Life in the camps was not only a physical and economic struggle for Japanese-Peruvians, it also involved conflict with both non-Japanese Americans and Japanese Americans. Physically, the internment camps in the United States were like prisons, with residents surrounded by barbed-wire fences with armed guards. Physical conditions, especially at first, were stark. Each camp housed about 10,000 people, and conditions were often crowded. However, the residents gradually organized themselves, and by the end of the war something of a community had grown in each camp. There were newspapers, amateur theaters, schools, and sports teams. Many people had jobs, such as cooks, janitors, or health-care workers. As time passed, some Japanese were given a chance to be released temporarily from the camps to engage in agricultural work in local areas. But these opportunities were mostly limited to Japanese Americans, most of whom were either first-generation Japanese or their Nisei second-generation children born in the United States. They knew almost nothing about Peru or the Japanese Peruvians, and showed little interest in learning more. The feelings seemed mutual. This was especially true for the Nisei, most of whom thought of themselves simply as Americans or Peruvians and identified with the cultural and social values of their respective host nations. The Japanese minority from Latin America, then, was a minority even in the internment camps.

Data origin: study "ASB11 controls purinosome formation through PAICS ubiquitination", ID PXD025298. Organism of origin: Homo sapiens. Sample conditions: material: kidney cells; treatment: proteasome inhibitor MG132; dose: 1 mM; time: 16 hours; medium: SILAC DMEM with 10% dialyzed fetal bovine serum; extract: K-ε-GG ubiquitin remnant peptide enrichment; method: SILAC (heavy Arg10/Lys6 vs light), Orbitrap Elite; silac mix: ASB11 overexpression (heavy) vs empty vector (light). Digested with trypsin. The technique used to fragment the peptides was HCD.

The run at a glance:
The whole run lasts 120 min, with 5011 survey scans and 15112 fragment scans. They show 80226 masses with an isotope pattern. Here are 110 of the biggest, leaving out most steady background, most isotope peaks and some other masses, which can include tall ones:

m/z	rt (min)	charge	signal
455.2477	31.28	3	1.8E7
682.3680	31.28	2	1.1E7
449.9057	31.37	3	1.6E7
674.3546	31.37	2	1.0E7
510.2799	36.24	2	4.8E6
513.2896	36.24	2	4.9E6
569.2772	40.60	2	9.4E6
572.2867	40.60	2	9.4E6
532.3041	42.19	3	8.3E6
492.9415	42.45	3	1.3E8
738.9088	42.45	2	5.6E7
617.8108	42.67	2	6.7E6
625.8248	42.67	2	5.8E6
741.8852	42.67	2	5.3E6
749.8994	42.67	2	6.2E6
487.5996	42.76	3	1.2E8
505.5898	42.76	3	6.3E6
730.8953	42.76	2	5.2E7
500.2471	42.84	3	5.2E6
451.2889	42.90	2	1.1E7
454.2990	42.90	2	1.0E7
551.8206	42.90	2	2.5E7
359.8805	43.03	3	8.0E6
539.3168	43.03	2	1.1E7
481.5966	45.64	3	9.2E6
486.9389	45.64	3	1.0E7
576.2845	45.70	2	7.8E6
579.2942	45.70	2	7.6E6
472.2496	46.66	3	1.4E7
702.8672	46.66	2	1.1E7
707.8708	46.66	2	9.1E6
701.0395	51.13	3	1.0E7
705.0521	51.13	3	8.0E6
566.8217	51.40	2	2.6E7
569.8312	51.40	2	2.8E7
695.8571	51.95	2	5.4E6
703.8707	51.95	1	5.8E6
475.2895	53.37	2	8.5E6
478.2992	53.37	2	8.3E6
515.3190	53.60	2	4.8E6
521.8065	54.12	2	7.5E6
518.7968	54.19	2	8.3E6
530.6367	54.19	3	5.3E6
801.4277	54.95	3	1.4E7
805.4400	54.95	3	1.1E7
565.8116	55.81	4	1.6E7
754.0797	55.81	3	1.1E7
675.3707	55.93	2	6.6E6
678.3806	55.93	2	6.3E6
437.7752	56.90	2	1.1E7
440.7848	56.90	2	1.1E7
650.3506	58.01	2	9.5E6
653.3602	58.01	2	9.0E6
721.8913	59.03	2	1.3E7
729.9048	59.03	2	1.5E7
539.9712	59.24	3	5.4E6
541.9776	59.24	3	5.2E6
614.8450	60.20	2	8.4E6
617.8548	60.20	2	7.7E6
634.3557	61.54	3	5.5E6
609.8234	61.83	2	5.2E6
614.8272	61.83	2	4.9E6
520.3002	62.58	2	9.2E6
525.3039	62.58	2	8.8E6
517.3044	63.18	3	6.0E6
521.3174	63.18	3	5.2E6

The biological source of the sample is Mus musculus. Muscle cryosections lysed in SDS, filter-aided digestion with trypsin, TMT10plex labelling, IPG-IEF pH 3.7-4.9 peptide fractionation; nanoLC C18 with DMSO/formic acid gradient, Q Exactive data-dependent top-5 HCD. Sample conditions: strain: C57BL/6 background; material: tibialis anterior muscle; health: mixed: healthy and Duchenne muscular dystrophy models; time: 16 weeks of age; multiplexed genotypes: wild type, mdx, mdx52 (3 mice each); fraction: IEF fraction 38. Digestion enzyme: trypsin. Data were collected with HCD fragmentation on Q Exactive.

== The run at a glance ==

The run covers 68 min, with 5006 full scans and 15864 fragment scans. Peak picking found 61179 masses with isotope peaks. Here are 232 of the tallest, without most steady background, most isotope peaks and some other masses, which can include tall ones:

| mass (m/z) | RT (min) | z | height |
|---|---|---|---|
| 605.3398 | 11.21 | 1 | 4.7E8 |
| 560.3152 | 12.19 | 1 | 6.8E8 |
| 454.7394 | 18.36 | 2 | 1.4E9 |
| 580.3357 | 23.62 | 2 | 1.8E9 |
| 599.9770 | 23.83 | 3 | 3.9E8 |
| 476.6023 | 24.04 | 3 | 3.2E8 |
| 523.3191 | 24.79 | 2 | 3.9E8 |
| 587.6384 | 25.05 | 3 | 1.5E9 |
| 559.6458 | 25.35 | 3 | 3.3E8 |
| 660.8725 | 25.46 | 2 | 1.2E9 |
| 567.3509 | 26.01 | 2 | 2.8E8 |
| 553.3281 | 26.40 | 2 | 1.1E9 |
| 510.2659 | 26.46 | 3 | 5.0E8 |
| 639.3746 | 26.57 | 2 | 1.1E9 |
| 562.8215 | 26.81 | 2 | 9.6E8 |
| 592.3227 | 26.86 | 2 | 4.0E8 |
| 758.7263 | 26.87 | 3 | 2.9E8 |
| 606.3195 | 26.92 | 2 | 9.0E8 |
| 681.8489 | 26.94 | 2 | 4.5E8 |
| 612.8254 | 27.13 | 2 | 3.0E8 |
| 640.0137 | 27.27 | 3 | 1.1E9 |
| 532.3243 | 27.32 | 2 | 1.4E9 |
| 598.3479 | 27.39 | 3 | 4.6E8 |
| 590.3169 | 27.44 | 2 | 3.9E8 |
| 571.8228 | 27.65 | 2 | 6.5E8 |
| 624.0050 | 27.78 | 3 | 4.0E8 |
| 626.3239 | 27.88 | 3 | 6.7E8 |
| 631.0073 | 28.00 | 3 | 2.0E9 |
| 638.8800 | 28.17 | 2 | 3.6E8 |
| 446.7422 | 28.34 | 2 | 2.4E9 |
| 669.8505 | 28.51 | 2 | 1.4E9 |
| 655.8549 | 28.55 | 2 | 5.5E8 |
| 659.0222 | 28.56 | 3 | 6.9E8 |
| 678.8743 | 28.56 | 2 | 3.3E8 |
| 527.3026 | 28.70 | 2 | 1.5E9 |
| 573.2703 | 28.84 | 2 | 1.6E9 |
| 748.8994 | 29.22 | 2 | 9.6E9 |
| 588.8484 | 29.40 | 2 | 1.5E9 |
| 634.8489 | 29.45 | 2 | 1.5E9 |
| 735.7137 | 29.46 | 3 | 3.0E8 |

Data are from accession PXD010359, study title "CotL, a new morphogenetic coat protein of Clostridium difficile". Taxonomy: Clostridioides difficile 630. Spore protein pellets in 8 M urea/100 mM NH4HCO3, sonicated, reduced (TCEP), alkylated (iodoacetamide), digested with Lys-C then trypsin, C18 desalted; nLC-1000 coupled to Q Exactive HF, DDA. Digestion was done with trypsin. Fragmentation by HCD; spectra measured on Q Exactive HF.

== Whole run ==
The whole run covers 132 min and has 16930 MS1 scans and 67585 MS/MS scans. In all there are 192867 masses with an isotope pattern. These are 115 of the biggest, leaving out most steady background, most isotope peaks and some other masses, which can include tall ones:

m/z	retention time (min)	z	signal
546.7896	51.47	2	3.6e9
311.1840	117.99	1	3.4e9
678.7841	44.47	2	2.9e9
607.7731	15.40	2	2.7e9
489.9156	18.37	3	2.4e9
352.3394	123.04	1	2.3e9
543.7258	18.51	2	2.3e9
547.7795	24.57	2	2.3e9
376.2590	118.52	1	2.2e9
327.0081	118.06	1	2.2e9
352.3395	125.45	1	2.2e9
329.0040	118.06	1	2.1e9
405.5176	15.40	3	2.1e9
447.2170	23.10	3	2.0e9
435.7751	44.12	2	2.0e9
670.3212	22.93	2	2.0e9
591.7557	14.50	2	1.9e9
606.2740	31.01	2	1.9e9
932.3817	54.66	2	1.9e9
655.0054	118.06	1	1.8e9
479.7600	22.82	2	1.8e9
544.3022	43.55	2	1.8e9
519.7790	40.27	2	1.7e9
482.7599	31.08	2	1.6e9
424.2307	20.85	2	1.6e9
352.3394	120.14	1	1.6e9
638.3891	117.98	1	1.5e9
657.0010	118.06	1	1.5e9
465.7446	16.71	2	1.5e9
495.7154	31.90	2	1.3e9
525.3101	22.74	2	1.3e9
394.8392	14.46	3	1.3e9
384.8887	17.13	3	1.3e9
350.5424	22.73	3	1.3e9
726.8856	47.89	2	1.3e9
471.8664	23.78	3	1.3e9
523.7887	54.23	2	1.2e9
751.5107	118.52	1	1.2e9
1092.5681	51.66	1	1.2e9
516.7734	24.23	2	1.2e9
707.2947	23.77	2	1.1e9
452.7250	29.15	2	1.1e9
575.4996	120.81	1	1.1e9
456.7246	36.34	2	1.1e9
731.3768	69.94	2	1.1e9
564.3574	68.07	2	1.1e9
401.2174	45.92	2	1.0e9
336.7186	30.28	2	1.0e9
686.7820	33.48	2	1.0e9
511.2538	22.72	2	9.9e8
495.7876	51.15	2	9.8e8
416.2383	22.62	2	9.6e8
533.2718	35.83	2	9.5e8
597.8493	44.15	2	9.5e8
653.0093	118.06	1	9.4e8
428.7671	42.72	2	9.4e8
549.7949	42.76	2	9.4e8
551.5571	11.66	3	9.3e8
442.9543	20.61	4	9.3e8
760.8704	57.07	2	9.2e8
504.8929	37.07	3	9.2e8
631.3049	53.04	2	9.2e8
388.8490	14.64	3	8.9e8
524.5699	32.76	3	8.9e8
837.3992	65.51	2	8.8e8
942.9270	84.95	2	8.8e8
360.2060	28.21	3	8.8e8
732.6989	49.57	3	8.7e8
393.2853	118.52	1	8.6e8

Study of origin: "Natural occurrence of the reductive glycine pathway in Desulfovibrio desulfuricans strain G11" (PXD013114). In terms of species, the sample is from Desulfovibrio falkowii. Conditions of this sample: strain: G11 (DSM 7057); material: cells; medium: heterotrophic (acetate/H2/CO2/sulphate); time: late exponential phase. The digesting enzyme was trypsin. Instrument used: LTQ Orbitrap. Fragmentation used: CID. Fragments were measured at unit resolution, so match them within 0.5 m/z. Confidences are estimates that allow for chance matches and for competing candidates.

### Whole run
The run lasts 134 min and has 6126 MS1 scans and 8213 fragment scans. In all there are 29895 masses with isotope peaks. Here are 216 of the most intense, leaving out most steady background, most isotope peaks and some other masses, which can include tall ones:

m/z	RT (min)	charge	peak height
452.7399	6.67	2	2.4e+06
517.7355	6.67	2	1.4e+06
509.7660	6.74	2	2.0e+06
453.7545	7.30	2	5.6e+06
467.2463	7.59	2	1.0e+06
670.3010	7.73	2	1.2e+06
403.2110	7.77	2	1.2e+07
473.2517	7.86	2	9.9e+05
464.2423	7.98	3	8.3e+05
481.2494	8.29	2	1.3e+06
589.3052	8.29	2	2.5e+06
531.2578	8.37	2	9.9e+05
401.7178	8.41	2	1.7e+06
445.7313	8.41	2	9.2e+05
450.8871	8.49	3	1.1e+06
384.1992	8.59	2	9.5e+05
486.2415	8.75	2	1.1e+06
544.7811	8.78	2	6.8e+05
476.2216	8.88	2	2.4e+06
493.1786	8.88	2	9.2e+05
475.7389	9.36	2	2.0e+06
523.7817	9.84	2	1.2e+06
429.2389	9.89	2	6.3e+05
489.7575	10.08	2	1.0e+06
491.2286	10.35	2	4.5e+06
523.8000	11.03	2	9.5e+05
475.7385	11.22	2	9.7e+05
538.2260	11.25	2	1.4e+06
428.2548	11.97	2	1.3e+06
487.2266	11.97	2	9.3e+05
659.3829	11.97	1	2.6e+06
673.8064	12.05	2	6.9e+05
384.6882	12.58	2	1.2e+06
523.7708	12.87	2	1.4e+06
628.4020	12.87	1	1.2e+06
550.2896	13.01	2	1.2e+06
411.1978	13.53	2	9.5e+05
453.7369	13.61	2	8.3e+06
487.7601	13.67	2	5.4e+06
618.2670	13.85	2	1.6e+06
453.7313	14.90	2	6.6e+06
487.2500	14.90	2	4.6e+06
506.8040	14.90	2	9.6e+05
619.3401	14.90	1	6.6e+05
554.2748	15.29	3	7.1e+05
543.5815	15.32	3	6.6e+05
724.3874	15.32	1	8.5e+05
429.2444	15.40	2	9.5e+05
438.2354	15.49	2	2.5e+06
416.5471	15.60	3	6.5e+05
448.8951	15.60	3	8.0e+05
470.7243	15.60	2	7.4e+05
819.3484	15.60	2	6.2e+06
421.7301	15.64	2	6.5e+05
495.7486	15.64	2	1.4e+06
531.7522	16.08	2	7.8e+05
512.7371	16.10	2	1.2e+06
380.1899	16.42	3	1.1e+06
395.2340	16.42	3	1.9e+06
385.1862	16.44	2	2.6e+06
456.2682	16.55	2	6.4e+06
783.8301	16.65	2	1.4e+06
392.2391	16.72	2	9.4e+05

Japanese-American infantrymen of the 442nd Regimental Combat Team hike up a muddy French road in the Chambois Sector, France, in late 1944. In 1943 President Roosevelt suggested to the War Department that Japanese-Americans join the U.S. Army in an all-Japanese-American unit as one means to prove the loyalty of the Japanese-American community. This unit became known as the 442nd Regimental Combat Team, and demonstrated great bravery and skill. About 3,000 men from Hawaii and 800 men from the mainland served in the armed forces at the time the unit was formed.